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Global Urbanization


If the United States has urbanized during the last two centuries, so has much of the rest of the world. Only 3 percent of the world’s population lived in urban areas in 1800. By a century later in 1900, 14 percent of the world’s population lived in urban areas, and twelve cities had populations over 1 million. Just a half-century later in 1950, the world’s urban population had doubled to 30 percent, and the number of cities over 1 million grew six times to eighty-three cities.

Today, more than half the world’s population lives in urban areas, and the number of cities over 1 million stands at more than four hundred. By 2030, almost two-thirds of the world’s population is projected to live in urban areas. The number of megacities—cities with populations over 10 million—rose from three in 1975 to sixteen in 2000, and is expected to reach twenty-seven by 2025 (Population Reference Bureau, 2012). [7]

Despite all this growth, the degree of urbanization still varies around the world (see ). In general, wealthy nations are more urban than poor nations, thanks in large part to the latter’s rural economies. Still, urbanization in poor nations is proceeding rapidly. Most megacities are now in, and will continue to be in, nations that are relatively poor or desperately poor. The number of urban residents in these nations will increase greatly in the years ahead as people there move to urban areas and as their populations continue to grow through natural fertility. Fertility is a special problem in this regard for two reasons. First, women in poor nations have high fertility rates. Second, poor nations have very high proportions of young people, and these high rates mean that many births occur because of the large number of women in their childbearing years.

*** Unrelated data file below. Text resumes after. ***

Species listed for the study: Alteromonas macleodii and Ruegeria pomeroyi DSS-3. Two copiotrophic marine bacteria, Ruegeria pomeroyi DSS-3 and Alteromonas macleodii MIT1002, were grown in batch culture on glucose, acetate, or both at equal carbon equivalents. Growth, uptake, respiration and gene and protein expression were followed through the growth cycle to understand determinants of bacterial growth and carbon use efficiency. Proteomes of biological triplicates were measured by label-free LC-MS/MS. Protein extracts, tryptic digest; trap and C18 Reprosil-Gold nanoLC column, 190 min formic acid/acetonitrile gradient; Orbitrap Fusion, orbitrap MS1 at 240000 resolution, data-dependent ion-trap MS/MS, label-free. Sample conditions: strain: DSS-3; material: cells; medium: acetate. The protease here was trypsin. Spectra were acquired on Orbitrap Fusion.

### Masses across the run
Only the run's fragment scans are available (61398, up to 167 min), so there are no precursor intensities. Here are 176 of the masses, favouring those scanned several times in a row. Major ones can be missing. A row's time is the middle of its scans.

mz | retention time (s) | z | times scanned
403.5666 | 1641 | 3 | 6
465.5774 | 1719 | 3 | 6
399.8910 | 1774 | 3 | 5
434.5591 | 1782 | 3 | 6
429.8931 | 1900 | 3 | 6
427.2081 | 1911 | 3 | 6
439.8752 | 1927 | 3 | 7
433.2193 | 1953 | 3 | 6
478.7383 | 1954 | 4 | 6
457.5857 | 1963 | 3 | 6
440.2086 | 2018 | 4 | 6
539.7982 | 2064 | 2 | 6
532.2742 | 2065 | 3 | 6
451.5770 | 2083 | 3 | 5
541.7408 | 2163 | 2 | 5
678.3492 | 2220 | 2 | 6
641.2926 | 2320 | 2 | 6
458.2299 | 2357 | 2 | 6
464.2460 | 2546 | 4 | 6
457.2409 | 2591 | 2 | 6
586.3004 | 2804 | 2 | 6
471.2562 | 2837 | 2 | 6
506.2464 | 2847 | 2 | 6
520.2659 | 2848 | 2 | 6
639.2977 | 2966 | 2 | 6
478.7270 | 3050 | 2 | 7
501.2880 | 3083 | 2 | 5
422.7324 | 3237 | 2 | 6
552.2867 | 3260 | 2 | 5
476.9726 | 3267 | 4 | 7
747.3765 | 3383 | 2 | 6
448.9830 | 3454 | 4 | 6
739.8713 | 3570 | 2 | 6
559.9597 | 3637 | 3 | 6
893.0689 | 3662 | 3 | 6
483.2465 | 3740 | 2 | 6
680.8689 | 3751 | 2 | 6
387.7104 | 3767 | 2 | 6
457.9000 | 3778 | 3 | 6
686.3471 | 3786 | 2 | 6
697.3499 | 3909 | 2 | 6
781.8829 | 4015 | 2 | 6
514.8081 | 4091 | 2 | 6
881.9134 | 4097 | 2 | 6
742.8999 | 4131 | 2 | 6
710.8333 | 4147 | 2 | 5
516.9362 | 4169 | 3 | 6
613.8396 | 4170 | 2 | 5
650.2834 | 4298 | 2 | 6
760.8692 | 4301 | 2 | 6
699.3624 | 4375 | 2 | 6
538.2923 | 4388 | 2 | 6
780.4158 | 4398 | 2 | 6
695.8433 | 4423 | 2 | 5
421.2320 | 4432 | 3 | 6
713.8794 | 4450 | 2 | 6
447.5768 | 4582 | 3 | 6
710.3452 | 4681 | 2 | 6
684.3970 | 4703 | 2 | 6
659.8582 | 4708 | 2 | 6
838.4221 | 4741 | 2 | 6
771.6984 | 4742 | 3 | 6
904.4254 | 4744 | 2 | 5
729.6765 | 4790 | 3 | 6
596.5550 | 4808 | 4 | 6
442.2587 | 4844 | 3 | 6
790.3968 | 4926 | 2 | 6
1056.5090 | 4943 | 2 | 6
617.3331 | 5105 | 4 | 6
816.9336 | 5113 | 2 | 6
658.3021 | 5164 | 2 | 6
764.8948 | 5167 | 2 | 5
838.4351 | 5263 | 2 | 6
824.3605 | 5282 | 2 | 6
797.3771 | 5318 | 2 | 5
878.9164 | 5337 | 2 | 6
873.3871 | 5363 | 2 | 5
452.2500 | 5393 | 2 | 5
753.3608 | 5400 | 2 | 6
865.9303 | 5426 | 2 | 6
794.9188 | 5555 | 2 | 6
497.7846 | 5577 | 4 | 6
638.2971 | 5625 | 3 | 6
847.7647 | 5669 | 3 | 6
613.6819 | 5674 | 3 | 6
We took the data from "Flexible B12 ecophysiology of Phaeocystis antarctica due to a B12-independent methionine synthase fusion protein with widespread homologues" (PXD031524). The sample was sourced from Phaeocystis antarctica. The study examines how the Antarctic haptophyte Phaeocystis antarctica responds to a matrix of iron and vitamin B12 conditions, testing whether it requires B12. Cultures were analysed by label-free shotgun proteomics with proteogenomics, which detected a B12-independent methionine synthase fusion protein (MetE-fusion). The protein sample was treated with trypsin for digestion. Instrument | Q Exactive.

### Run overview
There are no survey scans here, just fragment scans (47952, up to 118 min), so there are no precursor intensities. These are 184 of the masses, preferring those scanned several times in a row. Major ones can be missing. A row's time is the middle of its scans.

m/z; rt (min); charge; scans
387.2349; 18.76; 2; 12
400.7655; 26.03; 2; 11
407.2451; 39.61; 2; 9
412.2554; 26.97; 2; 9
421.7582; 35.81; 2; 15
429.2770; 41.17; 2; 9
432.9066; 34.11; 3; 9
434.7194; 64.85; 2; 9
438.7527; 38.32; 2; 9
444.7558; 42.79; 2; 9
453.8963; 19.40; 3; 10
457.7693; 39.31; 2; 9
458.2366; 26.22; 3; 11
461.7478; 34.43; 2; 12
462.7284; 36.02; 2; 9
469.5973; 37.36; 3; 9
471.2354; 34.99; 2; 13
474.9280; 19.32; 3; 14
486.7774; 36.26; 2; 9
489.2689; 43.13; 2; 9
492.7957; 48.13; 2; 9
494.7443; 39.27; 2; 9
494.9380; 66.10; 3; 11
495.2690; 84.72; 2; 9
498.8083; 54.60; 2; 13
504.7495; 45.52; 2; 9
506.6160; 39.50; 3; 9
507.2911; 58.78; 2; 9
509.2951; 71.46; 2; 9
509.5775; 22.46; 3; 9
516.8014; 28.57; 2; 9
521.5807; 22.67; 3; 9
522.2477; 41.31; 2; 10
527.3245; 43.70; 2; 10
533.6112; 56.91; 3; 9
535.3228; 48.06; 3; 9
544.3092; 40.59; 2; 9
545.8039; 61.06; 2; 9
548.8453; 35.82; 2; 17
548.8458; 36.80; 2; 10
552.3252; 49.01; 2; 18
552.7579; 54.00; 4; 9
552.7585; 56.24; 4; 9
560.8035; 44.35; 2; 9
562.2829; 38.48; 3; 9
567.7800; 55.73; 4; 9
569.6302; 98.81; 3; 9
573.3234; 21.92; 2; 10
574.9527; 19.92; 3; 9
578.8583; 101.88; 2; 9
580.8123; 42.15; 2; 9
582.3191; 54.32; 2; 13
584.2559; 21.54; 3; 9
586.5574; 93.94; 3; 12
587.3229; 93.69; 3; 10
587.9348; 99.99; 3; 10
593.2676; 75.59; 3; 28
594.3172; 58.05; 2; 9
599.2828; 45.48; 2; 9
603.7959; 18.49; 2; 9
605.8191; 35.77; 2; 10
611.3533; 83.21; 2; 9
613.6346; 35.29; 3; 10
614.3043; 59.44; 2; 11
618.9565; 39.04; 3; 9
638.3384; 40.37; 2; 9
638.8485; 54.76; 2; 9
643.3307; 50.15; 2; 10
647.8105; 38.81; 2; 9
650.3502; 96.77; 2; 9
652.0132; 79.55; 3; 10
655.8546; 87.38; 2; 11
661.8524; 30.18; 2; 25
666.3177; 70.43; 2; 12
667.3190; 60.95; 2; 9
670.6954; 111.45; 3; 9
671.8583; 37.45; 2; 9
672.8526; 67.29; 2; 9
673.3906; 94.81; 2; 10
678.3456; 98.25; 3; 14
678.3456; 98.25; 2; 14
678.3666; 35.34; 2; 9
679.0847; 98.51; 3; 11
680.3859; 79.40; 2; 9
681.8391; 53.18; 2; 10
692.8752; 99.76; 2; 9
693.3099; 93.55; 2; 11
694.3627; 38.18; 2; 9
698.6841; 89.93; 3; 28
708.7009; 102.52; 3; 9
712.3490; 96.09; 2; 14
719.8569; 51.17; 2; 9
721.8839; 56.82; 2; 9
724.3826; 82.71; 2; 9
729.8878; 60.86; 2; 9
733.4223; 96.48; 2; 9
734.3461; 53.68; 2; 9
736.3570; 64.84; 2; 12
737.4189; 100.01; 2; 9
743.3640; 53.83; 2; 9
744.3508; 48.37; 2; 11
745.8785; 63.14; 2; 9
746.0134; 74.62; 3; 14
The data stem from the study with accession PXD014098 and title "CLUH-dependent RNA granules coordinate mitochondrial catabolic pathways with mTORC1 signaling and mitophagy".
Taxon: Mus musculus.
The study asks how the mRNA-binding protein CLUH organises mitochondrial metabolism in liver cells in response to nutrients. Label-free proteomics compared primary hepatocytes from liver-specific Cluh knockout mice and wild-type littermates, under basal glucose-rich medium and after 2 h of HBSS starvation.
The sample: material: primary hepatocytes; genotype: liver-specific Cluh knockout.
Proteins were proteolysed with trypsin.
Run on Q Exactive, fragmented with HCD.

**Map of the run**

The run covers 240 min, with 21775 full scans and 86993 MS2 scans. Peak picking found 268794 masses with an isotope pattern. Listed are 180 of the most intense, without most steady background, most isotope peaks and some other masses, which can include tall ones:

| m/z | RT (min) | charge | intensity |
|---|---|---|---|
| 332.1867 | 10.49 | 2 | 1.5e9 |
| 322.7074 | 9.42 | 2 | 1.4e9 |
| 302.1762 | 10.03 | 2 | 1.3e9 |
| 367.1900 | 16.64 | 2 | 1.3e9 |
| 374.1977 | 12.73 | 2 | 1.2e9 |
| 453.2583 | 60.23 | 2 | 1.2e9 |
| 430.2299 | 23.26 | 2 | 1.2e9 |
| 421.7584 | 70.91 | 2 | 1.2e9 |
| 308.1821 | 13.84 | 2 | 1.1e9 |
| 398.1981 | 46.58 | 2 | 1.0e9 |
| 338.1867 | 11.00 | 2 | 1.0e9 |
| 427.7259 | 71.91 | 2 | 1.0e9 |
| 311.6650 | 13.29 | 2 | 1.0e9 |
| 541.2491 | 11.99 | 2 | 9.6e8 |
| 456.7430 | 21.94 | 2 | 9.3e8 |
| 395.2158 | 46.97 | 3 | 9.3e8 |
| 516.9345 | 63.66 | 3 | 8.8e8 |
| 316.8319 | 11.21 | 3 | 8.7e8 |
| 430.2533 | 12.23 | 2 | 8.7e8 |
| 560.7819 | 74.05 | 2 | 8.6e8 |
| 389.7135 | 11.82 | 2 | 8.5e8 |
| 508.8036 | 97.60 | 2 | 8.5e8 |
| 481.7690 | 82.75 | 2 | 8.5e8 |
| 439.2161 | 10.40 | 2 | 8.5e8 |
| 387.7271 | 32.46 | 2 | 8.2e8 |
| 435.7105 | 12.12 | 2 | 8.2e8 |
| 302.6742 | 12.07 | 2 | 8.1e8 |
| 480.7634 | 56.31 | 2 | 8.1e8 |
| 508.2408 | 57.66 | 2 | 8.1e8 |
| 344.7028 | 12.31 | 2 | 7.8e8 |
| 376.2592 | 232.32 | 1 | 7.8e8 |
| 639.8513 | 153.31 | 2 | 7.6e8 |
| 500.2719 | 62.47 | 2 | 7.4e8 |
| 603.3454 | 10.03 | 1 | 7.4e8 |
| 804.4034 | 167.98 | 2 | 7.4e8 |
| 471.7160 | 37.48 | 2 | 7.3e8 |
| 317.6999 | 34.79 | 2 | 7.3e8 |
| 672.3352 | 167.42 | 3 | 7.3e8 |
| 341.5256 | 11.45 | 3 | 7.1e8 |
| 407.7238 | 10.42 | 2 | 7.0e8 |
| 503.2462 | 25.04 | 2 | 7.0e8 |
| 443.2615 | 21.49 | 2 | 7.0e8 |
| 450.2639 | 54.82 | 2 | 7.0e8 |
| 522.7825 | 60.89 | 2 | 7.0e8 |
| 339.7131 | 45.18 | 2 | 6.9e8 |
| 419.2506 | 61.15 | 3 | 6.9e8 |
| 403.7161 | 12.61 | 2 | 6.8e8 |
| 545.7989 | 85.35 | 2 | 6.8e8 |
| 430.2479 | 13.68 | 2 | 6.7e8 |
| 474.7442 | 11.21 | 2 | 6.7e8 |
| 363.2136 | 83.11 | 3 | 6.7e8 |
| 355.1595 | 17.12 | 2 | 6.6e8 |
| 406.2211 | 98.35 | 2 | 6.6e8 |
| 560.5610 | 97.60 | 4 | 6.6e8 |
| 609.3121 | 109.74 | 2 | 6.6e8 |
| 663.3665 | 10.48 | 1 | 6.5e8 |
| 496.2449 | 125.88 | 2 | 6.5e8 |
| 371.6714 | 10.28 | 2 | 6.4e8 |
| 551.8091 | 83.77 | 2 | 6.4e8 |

Figure 14.4 Percentage of World Population Living in Urban Areas

http://images.flatworldknowledge.com/barkansoc/barkansoc-fig14_004.jpg